Use this rice hack to clean stainless steel bottles and blast away mould

The eco-conscious among us are making the switch from disposable to reusable, and many have moved away from plastic water bottles to a more permanent, stainless steel solution.

One problem with these receptacles, however, is the cleaning process.

Although stainless steel harbours less bacteria than plastic, the wet environment of a drinks bottle in any material makes it the perfect environment for them to grow.

A study of runners’ bottles revealed that they harboured 300,000 colony-forming units per square centimetre, over ten times the amount found on the average pet toy.

Thankfully you can wash away these harmful bacteria, but it’s something of a faff to do so. From multiple rinses to contorting bottle brushes – and still feeling you haven’t fully sanitised everwhere – it’s enough to make you throw in the towel and go for a throwaway option.

But this interesting hack might just change your mind.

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Sydney-based interiors stylist Anita Birges posted a video on TikTok recently showing how she cleans her stainless steel bottles, using rice to blast away lingering mould.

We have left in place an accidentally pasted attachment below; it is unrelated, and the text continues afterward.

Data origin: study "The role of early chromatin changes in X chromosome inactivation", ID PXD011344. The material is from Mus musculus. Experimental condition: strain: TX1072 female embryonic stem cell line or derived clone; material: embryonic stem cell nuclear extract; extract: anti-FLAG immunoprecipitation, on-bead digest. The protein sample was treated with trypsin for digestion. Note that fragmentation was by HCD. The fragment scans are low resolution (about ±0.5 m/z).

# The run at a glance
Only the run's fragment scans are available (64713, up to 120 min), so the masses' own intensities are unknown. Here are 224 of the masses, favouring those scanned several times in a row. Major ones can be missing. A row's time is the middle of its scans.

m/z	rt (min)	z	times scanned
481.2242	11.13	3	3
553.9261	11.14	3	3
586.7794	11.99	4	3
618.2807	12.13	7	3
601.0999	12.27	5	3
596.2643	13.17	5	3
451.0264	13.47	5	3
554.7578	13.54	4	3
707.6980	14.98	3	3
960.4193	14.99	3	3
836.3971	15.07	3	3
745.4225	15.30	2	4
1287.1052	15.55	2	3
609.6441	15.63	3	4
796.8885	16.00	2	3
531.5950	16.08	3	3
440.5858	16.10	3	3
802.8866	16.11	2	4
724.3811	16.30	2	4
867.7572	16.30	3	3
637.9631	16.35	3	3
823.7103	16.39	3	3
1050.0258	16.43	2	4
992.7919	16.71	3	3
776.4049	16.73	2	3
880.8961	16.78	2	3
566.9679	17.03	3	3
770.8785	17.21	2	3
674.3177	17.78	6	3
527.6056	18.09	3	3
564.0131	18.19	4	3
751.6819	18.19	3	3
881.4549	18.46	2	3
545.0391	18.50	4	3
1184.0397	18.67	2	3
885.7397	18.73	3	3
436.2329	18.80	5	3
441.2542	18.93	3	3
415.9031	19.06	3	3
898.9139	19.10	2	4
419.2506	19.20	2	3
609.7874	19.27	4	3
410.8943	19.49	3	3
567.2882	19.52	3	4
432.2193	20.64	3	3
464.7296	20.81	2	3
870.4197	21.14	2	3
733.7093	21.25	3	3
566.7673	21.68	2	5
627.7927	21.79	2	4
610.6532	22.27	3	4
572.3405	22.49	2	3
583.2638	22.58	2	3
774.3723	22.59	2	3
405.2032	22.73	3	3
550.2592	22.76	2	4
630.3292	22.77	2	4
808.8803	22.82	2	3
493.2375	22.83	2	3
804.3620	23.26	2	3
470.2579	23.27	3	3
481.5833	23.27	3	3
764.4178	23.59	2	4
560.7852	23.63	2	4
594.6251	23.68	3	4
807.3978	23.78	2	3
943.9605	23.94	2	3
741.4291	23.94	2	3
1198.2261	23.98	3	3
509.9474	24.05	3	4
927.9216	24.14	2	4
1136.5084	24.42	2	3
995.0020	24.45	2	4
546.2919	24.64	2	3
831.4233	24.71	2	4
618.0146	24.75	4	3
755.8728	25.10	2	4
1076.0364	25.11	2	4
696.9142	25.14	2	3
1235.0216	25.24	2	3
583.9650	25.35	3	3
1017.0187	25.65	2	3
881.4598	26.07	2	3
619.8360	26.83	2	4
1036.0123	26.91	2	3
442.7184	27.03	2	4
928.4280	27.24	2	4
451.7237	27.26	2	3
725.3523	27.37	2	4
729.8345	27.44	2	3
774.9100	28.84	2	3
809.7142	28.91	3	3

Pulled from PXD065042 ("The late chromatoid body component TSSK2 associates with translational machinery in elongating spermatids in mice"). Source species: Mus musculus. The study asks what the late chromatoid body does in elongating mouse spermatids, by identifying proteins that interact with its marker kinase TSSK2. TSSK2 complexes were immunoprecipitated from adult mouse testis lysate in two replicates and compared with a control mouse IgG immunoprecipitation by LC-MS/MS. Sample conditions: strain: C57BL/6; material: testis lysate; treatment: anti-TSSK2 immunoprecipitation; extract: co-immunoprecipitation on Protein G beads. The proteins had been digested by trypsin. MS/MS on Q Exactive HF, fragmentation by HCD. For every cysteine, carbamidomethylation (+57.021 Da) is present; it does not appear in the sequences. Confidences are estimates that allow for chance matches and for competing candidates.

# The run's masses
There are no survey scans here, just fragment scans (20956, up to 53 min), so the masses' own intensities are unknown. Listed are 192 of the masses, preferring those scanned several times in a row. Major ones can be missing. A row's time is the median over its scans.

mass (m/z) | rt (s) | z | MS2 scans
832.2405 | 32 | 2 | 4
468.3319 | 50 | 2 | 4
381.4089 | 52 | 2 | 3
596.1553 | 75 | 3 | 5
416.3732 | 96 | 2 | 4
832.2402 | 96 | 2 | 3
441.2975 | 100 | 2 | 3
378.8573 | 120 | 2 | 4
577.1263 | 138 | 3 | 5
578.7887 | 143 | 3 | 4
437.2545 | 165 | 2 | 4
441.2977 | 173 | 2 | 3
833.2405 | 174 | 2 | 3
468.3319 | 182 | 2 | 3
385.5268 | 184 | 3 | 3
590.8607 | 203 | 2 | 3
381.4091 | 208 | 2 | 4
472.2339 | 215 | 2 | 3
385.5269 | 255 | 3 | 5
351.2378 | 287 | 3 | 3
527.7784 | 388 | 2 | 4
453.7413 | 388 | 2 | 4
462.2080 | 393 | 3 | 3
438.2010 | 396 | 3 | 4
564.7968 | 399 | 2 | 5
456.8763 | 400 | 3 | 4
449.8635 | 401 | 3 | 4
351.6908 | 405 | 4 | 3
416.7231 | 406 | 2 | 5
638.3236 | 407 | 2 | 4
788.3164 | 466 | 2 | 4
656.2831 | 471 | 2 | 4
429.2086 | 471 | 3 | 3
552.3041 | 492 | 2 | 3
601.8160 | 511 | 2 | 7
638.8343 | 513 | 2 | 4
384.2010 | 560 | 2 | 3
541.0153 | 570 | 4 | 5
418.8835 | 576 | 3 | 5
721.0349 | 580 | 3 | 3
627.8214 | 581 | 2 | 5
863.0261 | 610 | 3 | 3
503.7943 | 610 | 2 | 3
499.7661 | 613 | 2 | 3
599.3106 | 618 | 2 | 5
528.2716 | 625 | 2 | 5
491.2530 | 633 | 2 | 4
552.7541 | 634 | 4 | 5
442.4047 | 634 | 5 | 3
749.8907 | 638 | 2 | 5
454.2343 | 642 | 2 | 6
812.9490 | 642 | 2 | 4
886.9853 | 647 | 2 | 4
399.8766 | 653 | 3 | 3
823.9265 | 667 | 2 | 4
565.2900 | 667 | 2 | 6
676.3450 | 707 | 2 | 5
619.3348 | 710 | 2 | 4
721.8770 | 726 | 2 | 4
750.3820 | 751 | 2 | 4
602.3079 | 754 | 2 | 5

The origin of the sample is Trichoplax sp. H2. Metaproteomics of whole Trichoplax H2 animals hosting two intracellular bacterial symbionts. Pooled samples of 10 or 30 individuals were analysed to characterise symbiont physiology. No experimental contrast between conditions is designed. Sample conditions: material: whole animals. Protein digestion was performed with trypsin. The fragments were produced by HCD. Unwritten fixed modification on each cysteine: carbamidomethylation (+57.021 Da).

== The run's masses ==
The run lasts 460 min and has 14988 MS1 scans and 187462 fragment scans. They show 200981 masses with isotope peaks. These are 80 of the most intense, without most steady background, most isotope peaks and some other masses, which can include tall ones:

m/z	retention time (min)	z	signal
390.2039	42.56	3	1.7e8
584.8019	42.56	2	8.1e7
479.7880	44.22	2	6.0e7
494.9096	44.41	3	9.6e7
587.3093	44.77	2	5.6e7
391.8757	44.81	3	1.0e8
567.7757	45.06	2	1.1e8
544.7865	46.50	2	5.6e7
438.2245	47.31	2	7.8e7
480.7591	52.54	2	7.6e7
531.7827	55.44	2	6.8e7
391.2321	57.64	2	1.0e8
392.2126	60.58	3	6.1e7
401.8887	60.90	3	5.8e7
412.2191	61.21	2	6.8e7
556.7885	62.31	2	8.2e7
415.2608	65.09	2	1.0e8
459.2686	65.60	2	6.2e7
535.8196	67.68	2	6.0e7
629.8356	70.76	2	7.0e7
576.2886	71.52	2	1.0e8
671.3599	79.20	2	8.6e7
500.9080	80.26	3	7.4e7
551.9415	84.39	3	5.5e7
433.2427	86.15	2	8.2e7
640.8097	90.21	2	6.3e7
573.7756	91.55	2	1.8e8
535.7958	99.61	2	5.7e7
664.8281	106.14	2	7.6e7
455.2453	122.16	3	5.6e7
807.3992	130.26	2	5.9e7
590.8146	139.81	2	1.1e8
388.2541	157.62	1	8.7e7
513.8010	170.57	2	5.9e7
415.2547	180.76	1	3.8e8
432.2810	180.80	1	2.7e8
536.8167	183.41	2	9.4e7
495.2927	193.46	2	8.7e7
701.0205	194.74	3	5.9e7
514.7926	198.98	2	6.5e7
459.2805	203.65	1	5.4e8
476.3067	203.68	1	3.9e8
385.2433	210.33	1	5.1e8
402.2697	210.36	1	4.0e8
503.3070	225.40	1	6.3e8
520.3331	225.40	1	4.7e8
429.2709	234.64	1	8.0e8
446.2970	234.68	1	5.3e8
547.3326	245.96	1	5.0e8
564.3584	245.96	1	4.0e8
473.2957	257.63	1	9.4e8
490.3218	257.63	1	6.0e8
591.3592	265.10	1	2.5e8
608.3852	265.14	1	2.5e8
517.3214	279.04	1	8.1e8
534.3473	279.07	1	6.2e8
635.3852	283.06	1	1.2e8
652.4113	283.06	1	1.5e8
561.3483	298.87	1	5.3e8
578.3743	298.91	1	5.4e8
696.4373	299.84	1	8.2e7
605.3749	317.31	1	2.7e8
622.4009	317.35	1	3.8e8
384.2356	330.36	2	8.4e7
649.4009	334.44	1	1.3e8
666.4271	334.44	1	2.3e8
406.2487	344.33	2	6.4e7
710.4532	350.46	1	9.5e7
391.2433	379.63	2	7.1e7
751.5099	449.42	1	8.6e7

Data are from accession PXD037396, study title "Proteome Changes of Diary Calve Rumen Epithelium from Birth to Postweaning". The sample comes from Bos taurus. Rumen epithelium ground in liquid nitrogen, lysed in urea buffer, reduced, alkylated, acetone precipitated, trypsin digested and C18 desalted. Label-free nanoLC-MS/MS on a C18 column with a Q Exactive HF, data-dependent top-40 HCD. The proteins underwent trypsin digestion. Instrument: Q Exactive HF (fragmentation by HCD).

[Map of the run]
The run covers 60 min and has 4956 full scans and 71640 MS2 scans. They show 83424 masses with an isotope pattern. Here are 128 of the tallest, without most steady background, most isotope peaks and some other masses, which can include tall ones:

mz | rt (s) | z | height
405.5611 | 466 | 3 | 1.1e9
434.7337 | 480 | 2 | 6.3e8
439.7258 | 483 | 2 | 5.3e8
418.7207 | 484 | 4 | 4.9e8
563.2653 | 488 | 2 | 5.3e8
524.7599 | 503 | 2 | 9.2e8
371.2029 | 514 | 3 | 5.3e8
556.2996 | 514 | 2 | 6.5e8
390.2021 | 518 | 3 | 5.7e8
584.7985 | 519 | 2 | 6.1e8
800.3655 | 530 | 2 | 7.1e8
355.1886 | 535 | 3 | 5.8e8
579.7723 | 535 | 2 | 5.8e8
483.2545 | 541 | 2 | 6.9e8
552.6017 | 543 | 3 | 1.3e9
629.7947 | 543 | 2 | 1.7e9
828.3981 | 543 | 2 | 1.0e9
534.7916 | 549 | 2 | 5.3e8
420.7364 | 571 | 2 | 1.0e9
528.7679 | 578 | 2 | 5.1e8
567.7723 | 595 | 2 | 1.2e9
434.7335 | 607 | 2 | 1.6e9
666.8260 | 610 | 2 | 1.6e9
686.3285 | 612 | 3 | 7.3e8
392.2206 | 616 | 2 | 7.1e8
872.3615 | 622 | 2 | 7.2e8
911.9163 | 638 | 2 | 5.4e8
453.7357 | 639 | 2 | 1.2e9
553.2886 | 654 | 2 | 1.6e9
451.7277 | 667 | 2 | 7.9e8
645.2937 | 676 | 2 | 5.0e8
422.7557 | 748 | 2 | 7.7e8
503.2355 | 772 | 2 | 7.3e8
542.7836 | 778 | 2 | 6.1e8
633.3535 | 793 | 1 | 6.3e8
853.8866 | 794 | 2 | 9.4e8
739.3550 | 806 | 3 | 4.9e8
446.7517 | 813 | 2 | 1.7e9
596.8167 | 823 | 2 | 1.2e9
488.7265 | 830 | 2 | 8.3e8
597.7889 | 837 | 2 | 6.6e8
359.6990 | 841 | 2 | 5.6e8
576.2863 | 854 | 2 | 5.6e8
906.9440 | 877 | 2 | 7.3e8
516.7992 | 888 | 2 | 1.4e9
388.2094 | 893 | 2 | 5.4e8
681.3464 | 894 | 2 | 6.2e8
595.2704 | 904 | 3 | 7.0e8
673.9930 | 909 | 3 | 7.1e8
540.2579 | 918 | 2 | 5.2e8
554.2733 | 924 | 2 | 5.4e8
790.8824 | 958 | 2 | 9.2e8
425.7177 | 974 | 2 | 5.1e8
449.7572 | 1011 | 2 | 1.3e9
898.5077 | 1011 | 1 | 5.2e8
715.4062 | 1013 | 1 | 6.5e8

‘You’ll be surprised and shocked at the amount of mould that can build up inside,’ says Anita in the video, before showing her own mildew-covered flasks to the camera.

Anita then adds a third of a cup of rice, a tiny squeeze of washing up liquid, and half a cup of water to the bottle. After screwing the lid on tight, she gives it a good shake.

She suggests using a sieve to drain the contents, and a few rinses with clean water to remove any residue.

The results speak for themselves. When Anita shows the freshly-washed containers to the camera, there’s not a speck of dirt to be seen.

‘Spotlessly clean water bottle – no mould,’ she added.

Her video has now been viewed over 45,000 times, and commenters were also wowed by how easy she made the awkward task.

‘Genius. Shared with my 24 year old daughter who never cleans her water bottle,’ wrote one commenter.

Others did mention that this could be a waste of rice, and some pointed out that bottles shouldn’t be left to get mouldy in the first place.

While that’s true, if you reuse the rice to deep-clean multiple bottles at once it makes the most of what you have. As an alternative you could also use scrunched-up kitchen roll or baking beans.

There’s no need to shame people for doing tasks in a way that’s best for them.

If this works for anyone, particularly people who’ve struggled to stay on top of housework or are dealing with health concerns that makes scrubbing difficult, that’s all that matters.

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